‘Hi. Do you mind if I sit here?’ He was skinny, shaggy hair and thick glasses that magnified his green eyes. I smiled at him quickly. Always wanted a friend and this kid reeked of desperation.
‘Not at all. Sit down. I’m Mike.’
‘Barry. But everybody calls me Baron.’ Odd nickname but I didn’t want to say anything.
‘Which do you prefer?’
His eyes widened.
“No one has ever asked me that before. My name is Barry, like I said. I just don’t care what people call me.’ He stared down at his lunch, playing with his tatter totts.
‘You should. Means a lot, the name people use for you. Has power over you. Don’t worry. Barry it is.’
His smile was brief as the inspiration for his desperation made himself known. Maximus Tailor was big, mean and had terrible halitosis, a poor student who took out his frustrations on the weaker of the herd. He was a bully and I’ve never liked bullies. The first impression I got from him came in the spray of milk that washed over me when he slapped Barry’s tray away, grabbing the skinny boy by the collar.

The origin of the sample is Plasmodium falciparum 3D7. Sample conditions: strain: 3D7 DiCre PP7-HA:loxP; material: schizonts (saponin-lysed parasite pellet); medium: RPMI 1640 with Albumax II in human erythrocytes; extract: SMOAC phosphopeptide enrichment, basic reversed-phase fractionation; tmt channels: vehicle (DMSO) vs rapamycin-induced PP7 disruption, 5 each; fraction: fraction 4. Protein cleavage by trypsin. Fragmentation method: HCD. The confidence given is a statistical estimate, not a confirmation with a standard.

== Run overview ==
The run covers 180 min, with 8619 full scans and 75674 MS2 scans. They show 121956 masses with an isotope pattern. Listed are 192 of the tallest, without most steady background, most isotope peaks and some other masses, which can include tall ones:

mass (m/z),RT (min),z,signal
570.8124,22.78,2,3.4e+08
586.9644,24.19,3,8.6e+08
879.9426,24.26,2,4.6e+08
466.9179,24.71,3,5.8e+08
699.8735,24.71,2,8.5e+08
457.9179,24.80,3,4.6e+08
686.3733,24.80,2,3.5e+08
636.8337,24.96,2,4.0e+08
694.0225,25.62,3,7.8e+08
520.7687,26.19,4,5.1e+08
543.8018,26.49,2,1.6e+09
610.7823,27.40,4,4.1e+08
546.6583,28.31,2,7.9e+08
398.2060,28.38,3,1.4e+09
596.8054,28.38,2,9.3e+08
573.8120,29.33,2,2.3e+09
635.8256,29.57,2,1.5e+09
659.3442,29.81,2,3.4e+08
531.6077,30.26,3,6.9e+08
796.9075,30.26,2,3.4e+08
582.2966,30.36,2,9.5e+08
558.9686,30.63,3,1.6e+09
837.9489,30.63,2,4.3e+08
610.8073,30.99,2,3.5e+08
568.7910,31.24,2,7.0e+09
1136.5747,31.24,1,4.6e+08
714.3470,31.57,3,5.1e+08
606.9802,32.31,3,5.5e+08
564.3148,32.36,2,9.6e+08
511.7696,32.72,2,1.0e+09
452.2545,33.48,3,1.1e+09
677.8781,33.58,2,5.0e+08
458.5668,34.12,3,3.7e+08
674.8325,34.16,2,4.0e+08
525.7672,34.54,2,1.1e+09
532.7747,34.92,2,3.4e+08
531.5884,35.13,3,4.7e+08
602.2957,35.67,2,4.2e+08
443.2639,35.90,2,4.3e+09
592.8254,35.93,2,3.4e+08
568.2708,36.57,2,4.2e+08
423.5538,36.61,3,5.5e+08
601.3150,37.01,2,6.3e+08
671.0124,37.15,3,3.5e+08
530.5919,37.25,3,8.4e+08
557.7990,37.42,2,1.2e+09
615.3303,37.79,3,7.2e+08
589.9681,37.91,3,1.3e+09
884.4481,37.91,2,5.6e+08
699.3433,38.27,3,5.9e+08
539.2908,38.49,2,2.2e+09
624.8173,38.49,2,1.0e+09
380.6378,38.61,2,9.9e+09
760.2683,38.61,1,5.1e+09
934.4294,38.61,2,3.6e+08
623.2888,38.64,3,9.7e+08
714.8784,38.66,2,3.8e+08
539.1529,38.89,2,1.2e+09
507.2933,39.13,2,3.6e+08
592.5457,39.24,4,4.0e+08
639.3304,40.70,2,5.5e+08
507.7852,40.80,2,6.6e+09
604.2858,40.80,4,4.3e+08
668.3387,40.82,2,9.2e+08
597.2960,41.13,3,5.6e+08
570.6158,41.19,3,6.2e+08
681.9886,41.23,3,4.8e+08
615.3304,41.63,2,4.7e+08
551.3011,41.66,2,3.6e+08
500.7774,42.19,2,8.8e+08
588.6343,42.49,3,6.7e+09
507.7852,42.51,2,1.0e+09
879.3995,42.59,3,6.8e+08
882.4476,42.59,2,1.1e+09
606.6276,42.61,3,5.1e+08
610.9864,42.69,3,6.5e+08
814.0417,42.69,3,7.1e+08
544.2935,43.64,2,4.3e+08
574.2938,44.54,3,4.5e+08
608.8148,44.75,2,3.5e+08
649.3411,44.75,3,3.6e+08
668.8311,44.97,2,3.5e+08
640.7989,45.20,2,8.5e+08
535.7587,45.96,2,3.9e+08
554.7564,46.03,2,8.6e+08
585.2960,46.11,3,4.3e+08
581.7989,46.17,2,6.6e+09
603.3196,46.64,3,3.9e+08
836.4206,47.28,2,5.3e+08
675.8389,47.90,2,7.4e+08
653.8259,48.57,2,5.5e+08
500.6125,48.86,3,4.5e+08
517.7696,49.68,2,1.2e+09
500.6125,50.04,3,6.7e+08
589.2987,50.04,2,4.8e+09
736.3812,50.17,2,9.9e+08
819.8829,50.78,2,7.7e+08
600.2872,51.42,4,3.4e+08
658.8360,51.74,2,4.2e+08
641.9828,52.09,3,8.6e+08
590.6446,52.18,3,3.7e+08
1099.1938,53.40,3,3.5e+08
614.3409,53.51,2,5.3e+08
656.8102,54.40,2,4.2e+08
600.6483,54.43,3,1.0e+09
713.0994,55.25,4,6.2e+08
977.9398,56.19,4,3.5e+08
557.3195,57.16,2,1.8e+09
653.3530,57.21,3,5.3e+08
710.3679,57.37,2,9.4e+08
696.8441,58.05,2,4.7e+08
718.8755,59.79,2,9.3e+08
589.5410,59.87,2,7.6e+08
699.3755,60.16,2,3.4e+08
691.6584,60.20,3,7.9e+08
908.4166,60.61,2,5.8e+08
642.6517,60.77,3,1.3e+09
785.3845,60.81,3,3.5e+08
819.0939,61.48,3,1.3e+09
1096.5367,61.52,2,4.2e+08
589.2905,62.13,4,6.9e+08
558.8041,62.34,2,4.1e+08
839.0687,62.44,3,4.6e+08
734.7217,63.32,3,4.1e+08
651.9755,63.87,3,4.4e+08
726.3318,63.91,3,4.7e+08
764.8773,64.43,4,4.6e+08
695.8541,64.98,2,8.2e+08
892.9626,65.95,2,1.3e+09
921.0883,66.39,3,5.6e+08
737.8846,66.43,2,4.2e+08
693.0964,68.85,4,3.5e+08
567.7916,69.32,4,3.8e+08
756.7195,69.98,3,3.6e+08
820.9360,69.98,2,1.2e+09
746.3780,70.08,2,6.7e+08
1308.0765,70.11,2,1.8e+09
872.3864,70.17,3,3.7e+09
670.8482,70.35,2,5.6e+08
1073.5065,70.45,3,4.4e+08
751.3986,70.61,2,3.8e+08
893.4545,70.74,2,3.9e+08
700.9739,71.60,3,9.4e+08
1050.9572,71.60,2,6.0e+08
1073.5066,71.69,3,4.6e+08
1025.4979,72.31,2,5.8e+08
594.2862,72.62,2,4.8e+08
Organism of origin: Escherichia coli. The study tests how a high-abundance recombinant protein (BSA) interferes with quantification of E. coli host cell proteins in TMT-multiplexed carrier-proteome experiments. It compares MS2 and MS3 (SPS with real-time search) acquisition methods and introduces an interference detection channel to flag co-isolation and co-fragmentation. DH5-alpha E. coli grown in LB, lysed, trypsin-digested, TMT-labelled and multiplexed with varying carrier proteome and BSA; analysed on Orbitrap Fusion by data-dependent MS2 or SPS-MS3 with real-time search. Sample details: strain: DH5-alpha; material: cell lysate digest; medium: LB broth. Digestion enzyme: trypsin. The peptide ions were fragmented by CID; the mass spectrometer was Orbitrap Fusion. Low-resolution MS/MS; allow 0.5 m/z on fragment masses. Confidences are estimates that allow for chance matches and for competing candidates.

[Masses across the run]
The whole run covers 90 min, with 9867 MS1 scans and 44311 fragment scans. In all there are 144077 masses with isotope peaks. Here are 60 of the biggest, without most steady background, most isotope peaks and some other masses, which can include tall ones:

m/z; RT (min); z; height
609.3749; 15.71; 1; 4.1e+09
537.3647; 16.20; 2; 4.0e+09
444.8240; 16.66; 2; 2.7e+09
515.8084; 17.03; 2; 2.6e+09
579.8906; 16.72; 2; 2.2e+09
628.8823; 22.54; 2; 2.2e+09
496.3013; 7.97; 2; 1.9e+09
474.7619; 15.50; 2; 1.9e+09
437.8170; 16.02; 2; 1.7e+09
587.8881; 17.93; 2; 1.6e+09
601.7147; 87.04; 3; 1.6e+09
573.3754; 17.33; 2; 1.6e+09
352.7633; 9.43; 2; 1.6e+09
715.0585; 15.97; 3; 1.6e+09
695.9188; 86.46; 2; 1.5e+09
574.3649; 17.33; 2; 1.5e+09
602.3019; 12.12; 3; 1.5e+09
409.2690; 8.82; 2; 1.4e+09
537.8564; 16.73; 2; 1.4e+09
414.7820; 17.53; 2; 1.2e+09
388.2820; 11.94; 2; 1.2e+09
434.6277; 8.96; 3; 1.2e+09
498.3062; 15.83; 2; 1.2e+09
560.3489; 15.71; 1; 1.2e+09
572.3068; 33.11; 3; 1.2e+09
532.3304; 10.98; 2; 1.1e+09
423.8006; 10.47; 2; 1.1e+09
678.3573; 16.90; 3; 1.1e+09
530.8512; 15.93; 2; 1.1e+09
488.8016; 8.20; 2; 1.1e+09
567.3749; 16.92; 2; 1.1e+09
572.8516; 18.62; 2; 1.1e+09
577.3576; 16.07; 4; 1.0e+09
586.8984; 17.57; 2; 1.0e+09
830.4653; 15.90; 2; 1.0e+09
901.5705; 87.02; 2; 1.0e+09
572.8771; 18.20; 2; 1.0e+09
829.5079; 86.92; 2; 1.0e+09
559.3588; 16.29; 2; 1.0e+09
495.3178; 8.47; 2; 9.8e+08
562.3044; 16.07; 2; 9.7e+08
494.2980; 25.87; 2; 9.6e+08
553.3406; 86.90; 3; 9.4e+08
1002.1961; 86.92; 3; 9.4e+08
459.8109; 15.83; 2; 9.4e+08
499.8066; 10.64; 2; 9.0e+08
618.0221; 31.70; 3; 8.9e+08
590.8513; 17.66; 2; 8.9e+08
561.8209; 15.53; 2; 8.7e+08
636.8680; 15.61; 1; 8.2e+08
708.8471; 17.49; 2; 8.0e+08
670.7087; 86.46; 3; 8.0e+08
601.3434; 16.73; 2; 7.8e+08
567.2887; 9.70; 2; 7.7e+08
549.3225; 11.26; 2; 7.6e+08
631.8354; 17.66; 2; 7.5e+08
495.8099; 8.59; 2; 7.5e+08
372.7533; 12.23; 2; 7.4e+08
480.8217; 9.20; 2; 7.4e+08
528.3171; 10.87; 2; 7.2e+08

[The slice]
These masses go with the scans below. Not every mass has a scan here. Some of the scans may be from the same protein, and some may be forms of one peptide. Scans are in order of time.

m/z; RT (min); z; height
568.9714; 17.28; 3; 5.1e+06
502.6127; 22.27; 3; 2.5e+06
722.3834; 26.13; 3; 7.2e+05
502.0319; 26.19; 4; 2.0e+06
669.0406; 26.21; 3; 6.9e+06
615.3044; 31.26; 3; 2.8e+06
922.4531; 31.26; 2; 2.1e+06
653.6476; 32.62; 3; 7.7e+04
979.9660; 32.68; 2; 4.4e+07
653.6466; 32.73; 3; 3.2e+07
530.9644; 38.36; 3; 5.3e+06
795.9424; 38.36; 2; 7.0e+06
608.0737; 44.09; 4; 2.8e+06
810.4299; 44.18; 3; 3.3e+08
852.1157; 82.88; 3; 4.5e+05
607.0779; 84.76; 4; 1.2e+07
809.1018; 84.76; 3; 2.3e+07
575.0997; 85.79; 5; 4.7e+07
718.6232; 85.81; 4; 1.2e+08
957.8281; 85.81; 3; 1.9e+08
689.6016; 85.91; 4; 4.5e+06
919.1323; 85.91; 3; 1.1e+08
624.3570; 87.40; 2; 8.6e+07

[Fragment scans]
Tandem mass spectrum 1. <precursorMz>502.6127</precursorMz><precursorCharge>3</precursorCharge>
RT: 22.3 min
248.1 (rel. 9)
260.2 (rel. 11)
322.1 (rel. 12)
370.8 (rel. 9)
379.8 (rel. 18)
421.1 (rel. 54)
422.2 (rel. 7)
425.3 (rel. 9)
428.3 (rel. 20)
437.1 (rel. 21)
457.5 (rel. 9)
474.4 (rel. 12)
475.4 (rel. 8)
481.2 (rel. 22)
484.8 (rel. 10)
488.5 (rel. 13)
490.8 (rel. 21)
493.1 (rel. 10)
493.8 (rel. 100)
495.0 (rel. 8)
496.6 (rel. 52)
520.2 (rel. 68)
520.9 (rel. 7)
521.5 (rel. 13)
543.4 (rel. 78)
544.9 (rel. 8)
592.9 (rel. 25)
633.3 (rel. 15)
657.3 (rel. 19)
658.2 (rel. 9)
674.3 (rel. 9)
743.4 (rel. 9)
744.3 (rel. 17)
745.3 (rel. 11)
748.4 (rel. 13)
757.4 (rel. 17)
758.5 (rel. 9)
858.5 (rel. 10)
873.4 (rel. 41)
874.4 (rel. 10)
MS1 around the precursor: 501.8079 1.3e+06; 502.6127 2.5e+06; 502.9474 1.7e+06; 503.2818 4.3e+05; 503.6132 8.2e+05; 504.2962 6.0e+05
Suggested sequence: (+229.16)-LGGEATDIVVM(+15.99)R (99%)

‘Hey, Baron Von Wimp. What did I tell you about having your faggy dates at my table?’
‘I’ve told you, I’m not gay, Max.’ That was as far as Barry got.
Red overcame my vision, the smell of the milk driving me into a fury. Thirteen isn’t much of a graceful age, puberty screwing us all up on so many levels. But in those moments, I moved as if swimming.
The inner curve between my forefinger and thumb strikes just beneath his adams apple, seizing the trachea. My fist hit his cheek, spinning him away from me. I kicked him in the lower back, launching him into the aisle. I would have gone farther, attacked him harder and longer if not for the lunch monitor. She lifted me off my feet and threw me backwards onto the floor.”
“Wait. I thought this was about my mom. And didn’t you say you four were close? Sounds like you hated one another.”